Pittsburgh Steelers empty bench
The Pittsburgh Steelers bench area stays empty during the national anthem prior to the start of the game against the Chicago Bears at Soldier Field on September 24, 2017 in Chicago, Illinois. A Pennsylvania volunteer fire chief recently went under fire for a racial slur he directed at Steelers head coach Mike Tomlin. Kena Krutsinger/Getty Images

A Pennsylvania fire chief apologized for using a racial slur against Pittsburgh Steelers coach Mike Tomlin after his team did not stand on the field for the national anthem during Sunday’s game against the Chicago Bears.

Cecil Township Volunteer Fire Department No. 2 chief Paul Smith used Facebook to express his dissatisfaction with the Steelers’ choice not to stand on the field during the “Star Spangled Banner” Sunday. Other NFL teams decided to kneel or sit during the national anthem — a feat met with both criticism and support from football fans and the general public. Smith’s comments were directed at Pittsburgh Steelers head coach Mike Tomlin.

“Tomlin just added himself to the list of no good n-----s. Yes I said it,” he wrote on Facebook during Sunday's game.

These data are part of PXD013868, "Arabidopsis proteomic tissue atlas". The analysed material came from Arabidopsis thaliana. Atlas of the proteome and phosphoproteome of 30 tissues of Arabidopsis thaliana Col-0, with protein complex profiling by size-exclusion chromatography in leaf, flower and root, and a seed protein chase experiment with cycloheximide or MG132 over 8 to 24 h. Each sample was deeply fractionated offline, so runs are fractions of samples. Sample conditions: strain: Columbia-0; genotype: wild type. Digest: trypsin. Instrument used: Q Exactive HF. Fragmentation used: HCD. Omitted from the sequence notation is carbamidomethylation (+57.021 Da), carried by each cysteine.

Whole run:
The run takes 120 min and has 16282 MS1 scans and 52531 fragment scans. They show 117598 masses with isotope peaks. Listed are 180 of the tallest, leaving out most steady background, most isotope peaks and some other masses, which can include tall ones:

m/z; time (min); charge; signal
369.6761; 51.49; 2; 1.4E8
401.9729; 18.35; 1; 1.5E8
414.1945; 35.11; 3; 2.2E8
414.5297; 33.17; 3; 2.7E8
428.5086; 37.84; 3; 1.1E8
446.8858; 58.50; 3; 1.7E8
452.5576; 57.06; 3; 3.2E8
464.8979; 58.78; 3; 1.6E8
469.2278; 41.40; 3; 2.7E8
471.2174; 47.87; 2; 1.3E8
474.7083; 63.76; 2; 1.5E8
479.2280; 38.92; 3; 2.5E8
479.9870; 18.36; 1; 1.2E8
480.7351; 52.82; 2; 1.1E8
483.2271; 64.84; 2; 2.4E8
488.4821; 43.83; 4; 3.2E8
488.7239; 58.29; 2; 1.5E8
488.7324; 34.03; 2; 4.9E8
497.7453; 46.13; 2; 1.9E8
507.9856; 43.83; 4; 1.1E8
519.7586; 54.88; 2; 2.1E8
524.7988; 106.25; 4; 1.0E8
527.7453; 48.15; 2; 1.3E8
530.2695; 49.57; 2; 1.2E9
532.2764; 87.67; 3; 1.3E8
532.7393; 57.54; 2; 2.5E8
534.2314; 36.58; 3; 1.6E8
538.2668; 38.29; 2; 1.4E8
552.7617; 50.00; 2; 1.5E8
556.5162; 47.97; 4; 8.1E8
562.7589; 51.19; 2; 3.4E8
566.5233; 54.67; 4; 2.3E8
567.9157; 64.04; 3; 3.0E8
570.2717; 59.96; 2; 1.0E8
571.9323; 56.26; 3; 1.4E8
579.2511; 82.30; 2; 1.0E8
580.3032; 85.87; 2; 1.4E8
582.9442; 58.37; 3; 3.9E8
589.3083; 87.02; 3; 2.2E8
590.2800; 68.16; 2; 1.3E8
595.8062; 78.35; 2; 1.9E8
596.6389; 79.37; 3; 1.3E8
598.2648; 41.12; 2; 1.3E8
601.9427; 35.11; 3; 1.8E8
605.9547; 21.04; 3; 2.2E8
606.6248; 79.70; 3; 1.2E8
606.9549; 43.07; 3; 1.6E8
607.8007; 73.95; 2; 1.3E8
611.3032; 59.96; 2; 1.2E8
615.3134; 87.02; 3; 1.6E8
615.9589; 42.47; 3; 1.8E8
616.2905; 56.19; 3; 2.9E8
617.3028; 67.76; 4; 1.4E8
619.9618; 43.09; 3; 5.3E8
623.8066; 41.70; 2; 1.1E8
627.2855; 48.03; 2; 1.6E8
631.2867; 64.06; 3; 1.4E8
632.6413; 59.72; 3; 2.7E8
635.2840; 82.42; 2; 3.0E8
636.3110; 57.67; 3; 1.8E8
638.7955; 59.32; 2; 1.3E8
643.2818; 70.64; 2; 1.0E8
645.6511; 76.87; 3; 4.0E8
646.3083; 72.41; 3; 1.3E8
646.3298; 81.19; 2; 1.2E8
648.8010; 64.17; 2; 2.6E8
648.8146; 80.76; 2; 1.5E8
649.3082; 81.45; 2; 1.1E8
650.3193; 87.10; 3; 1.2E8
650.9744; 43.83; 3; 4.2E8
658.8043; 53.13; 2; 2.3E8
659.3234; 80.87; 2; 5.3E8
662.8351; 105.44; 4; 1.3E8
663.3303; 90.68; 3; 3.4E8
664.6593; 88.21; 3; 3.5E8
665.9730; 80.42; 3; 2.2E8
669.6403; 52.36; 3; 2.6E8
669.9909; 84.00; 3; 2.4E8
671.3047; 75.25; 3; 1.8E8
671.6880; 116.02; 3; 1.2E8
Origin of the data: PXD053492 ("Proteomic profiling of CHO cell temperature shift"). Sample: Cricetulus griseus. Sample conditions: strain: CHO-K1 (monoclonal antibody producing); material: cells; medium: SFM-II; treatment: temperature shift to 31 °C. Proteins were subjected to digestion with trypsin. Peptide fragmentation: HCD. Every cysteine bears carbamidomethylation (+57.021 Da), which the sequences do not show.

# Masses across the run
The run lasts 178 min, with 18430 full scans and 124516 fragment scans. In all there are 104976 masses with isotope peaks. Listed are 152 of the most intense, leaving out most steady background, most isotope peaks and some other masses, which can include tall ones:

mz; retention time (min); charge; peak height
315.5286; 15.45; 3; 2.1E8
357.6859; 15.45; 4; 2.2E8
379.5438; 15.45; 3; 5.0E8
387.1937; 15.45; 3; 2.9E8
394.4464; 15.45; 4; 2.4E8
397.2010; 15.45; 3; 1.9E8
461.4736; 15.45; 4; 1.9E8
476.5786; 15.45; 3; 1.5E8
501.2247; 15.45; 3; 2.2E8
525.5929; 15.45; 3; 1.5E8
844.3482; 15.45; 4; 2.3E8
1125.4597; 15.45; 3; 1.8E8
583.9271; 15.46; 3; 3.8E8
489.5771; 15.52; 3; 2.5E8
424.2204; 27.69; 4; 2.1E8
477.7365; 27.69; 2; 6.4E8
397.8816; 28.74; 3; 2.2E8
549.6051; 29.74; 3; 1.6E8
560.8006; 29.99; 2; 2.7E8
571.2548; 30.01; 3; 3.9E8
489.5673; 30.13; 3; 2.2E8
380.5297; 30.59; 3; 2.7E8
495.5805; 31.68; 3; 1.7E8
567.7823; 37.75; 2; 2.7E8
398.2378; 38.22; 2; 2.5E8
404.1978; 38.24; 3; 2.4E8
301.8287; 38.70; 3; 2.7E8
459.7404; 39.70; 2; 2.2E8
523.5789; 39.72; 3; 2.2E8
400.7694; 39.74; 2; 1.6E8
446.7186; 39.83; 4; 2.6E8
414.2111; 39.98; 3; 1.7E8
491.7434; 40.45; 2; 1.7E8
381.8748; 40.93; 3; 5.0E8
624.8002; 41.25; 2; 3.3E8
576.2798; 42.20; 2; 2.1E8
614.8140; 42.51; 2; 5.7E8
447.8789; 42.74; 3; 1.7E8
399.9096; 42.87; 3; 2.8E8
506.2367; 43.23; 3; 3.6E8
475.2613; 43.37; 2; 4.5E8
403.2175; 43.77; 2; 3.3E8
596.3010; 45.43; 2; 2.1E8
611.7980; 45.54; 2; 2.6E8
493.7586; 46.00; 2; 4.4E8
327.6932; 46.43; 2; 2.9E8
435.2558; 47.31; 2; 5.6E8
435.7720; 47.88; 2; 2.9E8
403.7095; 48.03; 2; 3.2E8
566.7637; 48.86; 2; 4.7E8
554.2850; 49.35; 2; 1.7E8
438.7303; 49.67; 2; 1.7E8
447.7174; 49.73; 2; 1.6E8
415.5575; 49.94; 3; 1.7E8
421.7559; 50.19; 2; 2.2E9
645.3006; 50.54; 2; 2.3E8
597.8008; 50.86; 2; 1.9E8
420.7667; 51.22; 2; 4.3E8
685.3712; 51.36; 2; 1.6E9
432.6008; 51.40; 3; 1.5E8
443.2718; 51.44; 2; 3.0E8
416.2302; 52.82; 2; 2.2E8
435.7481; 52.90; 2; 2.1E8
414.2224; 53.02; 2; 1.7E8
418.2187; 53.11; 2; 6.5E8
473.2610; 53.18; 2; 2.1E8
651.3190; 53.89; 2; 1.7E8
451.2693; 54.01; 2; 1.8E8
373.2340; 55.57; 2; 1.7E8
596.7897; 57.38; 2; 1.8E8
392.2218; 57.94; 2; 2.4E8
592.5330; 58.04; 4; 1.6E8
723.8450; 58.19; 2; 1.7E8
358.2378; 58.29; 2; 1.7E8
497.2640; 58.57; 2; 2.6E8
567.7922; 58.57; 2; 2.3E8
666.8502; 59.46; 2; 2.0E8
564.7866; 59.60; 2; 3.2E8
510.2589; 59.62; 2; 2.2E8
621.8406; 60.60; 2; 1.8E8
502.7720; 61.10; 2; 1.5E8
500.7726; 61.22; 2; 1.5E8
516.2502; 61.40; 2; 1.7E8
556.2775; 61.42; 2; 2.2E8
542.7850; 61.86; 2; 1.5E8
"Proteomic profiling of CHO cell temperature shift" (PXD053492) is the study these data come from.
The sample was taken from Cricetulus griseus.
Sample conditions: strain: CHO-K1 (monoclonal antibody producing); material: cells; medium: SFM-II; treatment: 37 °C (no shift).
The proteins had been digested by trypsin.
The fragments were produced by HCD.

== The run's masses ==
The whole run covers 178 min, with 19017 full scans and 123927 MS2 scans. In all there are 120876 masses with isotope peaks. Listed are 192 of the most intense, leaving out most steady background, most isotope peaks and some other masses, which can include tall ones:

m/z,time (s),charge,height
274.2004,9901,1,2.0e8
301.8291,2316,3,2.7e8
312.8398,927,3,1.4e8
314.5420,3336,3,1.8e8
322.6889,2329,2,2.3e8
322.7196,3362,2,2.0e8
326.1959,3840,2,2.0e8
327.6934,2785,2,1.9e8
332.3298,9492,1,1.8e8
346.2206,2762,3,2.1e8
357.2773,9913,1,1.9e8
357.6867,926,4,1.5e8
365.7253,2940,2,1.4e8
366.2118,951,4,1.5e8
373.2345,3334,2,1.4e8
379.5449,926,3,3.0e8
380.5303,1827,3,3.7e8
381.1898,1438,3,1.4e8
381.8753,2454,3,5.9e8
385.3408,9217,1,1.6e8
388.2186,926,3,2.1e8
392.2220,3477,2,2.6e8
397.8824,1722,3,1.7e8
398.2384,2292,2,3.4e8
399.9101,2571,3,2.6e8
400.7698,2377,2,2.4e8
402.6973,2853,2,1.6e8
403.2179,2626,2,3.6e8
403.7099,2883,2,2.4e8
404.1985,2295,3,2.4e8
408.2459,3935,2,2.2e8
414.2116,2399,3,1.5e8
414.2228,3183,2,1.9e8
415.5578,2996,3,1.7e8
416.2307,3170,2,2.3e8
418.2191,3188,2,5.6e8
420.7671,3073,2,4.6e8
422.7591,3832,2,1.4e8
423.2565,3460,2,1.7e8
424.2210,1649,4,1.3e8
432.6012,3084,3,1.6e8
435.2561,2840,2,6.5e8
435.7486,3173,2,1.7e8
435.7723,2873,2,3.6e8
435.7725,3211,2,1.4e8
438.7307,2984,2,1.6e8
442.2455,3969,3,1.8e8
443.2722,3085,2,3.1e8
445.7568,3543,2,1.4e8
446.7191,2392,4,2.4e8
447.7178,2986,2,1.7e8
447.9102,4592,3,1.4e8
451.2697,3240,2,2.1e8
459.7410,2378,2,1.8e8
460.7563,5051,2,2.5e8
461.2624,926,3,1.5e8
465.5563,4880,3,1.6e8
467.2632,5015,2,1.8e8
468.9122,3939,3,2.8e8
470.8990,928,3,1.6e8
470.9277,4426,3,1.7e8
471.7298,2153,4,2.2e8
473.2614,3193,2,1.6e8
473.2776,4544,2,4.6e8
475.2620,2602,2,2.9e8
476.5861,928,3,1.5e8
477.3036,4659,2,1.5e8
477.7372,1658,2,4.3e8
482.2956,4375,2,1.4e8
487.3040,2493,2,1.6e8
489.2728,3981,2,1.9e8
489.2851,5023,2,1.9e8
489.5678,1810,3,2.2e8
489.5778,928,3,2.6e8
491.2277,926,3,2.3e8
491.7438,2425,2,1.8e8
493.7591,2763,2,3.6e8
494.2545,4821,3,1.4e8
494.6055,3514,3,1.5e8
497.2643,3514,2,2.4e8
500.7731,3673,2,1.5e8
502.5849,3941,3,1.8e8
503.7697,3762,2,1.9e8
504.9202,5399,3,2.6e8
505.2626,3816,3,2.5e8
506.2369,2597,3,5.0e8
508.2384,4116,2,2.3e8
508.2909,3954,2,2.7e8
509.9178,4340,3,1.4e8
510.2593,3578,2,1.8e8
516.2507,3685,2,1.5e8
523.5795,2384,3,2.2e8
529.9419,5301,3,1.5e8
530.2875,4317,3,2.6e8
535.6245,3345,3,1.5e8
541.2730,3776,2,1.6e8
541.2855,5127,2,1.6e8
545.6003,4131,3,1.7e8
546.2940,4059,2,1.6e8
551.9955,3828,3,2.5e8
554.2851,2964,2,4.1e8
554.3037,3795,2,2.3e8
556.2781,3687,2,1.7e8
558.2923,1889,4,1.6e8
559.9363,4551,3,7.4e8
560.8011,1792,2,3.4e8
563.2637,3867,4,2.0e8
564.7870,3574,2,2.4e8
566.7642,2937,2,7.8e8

Tomlin said his team stayed out of sight during the national anthem to protect any players who wanted to kneel or sit during the song. The only player seen on camera was Steelers’ left tackle Alejandro Villanueva. He stood alone at the tunnel that opens up to the football field in order to see the American flag. Villanueva is a West Point graduate who served three tours in Afghanistan. He apologized Monday for separating himself from his team, saying he “unfortunately threw them under the bus intentionally.”

Smith, who is out of the country on vacation, sent a text to a reporter about his actions.

“I am embarrassed at this. I want to apologize. I was frustrated and angry at the Steelers for the anthem,” he said. “This had nothing to do with my fire department. I regret what I said. My fire department should have never been dragged into this. It was bad judgment by me, for which I am very embarrassed, for them and my township.”

The Cecil Township Board of Supervisors released a statement denouncing Smith’s words.

“The Cecil Township Board of Supervisors is deeply disturbed by the comments made by volunteer Chief Smith, and in no way, shape or form condone his comments,” the statement read.